TLS allows the definition of ephemeral Diffie-Hellman (DH) and
Elliptic Curve Diffie-Hellman parameters in its respective key
exchange modes. This results in an attack detailed in
[Cross-Protocol]. Using predefined DH groups, as proposed in
[FFDHE-TLS], would mitigate this attack.
In addition, clients that do not properly verify the received
parameters are exposed to man-in-the-middle (MITM) attacks.
Unfortunately, the TLS protocol does not mandate this verification
(see [RFC6989] for analogous information for IPsec).
2.10. Renegotiation (CVE-2009-3555)
A major attack on the TLS renegotiation mechanism applies to all
current versions of the protocol. The attack and the TLS extension
that resolves it are described in [RFC5746].
2.11. Triple Handshake (CVE-2014-1295)
The triple handshake attack [BhargavanDFPS14] enables the attacker to
cause two TLS connections to share keying material. This leads to a
multitude of attacks, e.g., man-in-the-middle, breaking safe
renegotiation, and breaking channel binding via TLS Exporter
[RFC5705] or "tls-unique" [RFC5929].
2.12. Virtual Host Confusion
A recent article [Delignat14] describes a security issue whereby
SSLv3 fallback and improper handling of session caches on the server
side can be abused by an attacker to establish a malicious connection
to a virtual host other than the one originally intended and approved
by the server. This attack is especially serious in performance
critical environments where sharing of SSLv3 session caches is very
2.13. Denial of Service
Server CPU power has progressed over the years so that TLS can now be
turned on by default. However, the risk of malicious clients and
coordinated groups of clients ("botnets") mounting denial-of-service
attacks is still very real. TLS adds another vector for
computational attacks, since a client can easily (with little
computational effort) force the server to expend relatively large
computational work. It is known that such attacks have in fact been
2.14. Implementation Issues
Even when the protocol is properly specified, this does not guarantee
the security of implementations. In fact, there are very common
issues that often plague TLS implementations. In particular, when
integrating into higher-level protocols, TLS and its PKI-based
authentication are sometimes the source of misunderstandings and
implementation "shortcuts". An extensive survey of these issues can
be found in [Georgiev2012].
o Implementations might omit validation of the server certificate
altogether. For example, this is true of the default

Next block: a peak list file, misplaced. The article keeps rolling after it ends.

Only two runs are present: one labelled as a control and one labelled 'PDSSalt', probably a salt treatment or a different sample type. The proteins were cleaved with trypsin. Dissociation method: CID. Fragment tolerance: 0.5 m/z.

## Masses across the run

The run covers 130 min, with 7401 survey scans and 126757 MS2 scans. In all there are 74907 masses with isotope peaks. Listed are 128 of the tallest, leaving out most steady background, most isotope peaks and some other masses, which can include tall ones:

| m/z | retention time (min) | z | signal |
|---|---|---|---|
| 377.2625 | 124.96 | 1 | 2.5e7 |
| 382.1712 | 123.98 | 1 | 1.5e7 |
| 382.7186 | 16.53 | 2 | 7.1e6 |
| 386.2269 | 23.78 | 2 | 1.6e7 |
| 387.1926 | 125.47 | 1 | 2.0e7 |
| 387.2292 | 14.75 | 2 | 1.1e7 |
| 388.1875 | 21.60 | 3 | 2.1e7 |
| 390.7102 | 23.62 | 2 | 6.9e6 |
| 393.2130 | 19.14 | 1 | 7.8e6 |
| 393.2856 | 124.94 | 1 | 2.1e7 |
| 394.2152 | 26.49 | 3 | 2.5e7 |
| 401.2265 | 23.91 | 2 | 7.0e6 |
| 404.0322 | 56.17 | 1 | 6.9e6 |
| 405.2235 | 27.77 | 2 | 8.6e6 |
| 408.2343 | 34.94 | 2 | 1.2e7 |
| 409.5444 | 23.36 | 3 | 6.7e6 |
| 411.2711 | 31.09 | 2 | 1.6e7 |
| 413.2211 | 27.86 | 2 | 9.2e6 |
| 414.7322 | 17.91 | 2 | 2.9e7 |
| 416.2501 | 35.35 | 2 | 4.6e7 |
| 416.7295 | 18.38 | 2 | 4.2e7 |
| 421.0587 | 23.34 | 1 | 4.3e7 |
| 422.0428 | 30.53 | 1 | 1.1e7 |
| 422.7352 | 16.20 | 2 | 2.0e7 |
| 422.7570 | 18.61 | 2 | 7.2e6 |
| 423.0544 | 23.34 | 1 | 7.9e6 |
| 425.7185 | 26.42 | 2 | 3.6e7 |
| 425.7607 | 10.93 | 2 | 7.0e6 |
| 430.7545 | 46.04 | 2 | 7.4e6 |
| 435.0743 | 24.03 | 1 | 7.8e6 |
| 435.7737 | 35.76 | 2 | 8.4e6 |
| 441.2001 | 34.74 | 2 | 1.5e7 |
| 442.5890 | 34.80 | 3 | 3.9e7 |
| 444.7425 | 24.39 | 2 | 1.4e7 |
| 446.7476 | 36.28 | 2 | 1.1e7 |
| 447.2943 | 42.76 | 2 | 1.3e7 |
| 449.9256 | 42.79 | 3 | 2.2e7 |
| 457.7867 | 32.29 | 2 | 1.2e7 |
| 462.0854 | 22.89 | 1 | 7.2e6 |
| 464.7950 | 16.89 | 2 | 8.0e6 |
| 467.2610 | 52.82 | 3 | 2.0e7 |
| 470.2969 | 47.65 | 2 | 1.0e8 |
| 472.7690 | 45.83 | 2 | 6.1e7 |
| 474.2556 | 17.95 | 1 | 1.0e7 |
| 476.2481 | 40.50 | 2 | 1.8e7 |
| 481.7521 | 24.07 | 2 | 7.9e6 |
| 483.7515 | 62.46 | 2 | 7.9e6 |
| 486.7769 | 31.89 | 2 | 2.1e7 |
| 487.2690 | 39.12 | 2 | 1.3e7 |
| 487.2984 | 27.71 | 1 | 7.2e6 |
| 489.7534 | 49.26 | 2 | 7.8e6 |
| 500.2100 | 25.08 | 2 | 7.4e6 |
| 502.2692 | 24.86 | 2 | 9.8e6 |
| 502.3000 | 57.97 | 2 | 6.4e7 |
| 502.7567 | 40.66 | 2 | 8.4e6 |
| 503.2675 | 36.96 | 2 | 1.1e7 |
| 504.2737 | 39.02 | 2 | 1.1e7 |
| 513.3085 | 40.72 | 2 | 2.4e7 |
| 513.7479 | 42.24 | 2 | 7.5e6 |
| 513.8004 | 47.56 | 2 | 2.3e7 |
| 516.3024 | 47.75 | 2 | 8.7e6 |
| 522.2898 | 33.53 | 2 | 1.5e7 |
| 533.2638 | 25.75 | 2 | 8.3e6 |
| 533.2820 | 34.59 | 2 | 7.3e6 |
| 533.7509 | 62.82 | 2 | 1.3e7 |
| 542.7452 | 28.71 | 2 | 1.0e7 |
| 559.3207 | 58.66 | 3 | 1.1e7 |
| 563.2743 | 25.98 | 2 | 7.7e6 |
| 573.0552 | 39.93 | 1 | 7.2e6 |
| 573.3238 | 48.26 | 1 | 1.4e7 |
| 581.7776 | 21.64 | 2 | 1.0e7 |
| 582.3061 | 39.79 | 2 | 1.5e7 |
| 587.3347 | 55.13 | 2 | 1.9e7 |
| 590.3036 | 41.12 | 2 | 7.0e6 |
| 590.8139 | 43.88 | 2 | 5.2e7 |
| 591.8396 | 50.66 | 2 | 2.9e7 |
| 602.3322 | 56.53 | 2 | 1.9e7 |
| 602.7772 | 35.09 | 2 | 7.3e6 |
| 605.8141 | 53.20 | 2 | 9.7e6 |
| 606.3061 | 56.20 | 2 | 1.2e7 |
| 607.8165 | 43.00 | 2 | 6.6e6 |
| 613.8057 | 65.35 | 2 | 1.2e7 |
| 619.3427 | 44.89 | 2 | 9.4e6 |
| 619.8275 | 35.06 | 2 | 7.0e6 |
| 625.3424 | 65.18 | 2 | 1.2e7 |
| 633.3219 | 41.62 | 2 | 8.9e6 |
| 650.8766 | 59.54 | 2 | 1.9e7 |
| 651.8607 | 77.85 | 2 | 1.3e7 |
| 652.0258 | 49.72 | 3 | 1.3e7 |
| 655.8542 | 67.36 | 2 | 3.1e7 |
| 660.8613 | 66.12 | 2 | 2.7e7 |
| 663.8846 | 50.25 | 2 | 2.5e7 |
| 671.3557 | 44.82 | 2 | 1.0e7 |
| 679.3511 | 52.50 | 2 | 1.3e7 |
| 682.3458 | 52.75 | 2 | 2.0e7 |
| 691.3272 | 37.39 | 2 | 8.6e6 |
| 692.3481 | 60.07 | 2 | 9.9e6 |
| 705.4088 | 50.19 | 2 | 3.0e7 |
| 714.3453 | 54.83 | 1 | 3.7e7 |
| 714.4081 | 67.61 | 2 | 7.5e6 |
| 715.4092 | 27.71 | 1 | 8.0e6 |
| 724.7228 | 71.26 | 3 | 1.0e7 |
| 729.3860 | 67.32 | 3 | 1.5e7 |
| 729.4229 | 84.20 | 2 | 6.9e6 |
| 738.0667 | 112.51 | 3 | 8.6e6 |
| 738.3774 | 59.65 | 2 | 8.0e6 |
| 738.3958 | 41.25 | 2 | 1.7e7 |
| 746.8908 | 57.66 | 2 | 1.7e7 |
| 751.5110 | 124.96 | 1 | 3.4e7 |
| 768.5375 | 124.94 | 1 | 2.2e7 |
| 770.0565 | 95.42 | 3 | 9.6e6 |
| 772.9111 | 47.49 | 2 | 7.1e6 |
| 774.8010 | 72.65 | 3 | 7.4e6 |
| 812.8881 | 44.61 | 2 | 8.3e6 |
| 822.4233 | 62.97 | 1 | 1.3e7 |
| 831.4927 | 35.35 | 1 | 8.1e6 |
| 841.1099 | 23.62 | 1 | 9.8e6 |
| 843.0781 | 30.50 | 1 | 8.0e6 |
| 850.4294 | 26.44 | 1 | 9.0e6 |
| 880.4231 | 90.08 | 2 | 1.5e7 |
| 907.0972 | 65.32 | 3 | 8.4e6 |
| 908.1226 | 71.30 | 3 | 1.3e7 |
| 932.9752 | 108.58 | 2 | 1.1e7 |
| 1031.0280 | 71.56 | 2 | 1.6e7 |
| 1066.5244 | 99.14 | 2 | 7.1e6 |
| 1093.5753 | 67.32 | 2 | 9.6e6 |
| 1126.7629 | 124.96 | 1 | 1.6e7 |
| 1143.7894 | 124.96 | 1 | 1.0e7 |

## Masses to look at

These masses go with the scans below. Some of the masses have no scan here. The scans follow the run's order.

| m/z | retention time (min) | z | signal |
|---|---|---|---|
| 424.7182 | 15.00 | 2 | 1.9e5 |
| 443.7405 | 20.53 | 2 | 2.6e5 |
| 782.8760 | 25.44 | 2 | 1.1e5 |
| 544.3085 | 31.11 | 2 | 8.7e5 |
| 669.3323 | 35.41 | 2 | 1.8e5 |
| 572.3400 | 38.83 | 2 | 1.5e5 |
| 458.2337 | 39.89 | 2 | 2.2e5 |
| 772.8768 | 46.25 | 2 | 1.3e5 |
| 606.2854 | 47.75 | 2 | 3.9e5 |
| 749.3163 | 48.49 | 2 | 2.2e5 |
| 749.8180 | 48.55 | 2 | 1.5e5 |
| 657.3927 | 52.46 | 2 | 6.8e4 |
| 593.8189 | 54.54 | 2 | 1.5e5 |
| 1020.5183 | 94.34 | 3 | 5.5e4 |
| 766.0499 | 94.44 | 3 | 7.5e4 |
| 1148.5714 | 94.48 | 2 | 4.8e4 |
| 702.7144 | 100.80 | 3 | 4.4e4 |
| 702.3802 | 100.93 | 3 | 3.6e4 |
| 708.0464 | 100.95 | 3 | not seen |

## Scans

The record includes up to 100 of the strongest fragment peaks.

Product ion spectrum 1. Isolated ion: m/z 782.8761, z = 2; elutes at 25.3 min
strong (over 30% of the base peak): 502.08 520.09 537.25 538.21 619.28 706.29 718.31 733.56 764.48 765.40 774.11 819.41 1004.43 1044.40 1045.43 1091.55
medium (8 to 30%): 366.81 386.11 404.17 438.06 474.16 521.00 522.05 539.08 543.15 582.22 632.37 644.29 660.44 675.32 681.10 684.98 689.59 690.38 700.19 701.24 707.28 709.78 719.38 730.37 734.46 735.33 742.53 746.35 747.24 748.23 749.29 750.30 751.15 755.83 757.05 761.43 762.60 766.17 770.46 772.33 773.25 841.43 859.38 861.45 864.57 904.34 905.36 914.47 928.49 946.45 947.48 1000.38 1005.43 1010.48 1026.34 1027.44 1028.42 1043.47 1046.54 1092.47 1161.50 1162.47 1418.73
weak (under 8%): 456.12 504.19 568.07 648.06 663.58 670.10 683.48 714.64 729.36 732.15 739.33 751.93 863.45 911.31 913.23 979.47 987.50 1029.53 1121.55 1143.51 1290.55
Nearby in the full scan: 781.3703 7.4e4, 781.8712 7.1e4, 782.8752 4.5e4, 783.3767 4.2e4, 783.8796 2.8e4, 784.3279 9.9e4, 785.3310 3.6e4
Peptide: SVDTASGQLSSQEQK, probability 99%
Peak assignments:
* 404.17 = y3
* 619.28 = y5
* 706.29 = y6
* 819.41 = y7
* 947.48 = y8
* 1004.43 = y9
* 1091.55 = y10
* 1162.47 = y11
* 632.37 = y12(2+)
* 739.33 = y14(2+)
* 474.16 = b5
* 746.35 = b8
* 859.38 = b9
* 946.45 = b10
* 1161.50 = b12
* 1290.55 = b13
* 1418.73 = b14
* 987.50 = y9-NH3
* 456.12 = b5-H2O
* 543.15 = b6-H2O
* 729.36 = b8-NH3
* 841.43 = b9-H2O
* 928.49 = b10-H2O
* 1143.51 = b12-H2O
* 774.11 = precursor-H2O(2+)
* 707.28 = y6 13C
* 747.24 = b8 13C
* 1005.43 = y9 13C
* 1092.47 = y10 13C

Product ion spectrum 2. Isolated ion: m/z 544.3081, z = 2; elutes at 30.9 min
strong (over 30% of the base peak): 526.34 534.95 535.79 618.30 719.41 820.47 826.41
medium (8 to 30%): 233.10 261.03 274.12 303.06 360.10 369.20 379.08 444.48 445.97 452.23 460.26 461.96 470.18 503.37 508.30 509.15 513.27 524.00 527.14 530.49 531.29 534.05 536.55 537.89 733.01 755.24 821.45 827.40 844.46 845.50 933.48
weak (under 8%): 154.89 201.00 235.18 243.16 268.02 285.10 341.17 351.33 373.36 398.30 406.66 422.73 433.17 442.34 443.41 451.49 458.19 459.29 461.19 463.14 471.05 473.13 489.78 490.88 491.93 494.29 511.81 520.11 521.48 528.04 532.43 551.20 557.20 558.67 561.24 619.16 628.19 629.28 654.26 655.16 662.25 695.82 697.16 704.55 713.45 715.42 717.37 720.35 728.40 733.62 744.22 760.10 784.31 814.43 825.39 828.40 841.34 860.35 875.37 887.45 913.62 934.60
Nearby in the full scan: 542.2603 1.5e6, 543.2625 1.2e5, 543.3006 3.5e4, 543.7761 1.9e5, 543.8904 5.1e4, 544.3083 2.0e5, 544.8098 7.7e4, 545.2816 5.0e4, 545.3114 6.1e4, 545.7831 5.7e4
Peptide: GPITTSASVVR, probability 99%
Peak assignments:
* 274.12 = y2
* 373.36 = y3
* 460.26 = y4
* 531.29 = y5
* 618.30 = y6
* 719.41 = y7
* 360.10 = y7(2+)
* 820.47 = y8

implementation of HTTP client libraries in Python 2 (e.g., CVE-
o Implementations might not validate the server identity. This
validation typically amounts to matching the protocol-level server
name with the certificate's Subject Alternative Name field. Note:
this same information is often also found in the Common Name part
of the Distinguished Name, and some validators incorrectly
retrieve it from there instead of from the Subject Alternative
o Implementations might validate the certificate chain incorrectly
or not at all, or use an incorrect or outdated trust anchor list.
An implementation attack of a different kind, one that exploits a
simple coding mistake (bounds check), is the Heartbleed attack (CVE-
2014-0160) that affected a wide swath of the Internet when it was
discovered in April 2014.
Many TLS endpoints, such as browsers and mail clients, allow the user
to explicitly accept an invalid server certificate. This often takes
the form of a UI dialog (e.g., "do you accept this server?"), and
users have been conditioned to respond in the affirmative in order to
allow the connection to take place.
This user behavior is used by (arguably legitimate) "SSL proxies"
that decrypt and re-encrypt the TLS connection in order to enforce
local security policy. It is also abused by attackers whose goal is
to gain access to the encrypted information.
Mitigation is complex and will probably involve a combination of
protocol mechanisms (HSTS, certificate pinning [KEY-PINNING]), and
very careful UI design.
3. Applicability to DTLS
DTLS [RFC4347] [RFC6347] is an adaptation of TLS for UDP.
With respect to the attacks described in the current document, DTLS
1.0 is equivalent to TLS 1.1. The only exception is RC4, which is
disallowed in DTLS. DTLS 1.2 is equivalent to TLS 1.2.
4. Security Considerations
This document describes protocol attacks in an informational manner
and in itself does not have any security implications. Its companion
documents, especially [SECURE-TLS], certainly do.
5. Informative References
Sarkar, P. and S. Fitzgerald, "Attacks on SSL, a
comprehensive study of BEAST, CRIME, TIME, BREACH, Lucky13
and RC4 biases", August 2013,
[BEAST] Rizzo, J. and T. Duong, "Browser Exploit Against SSL/TLS",
[BREACH] Prado, A., Harris, N., and Y. Gluck, "The BREACH Attack",
Bhargavan, K., Delignat-Lavaud, A., Fournet, C., Pironti,
A., and P. Strub, "Triple handshakes and cookie cutters:
breaking and fixing authentication over tls", 2014,
Bleichenbacher, D., "Chosen Ciphertext Attacks Against
Protocols Based on the RSA Encryption Standard PKCS #1",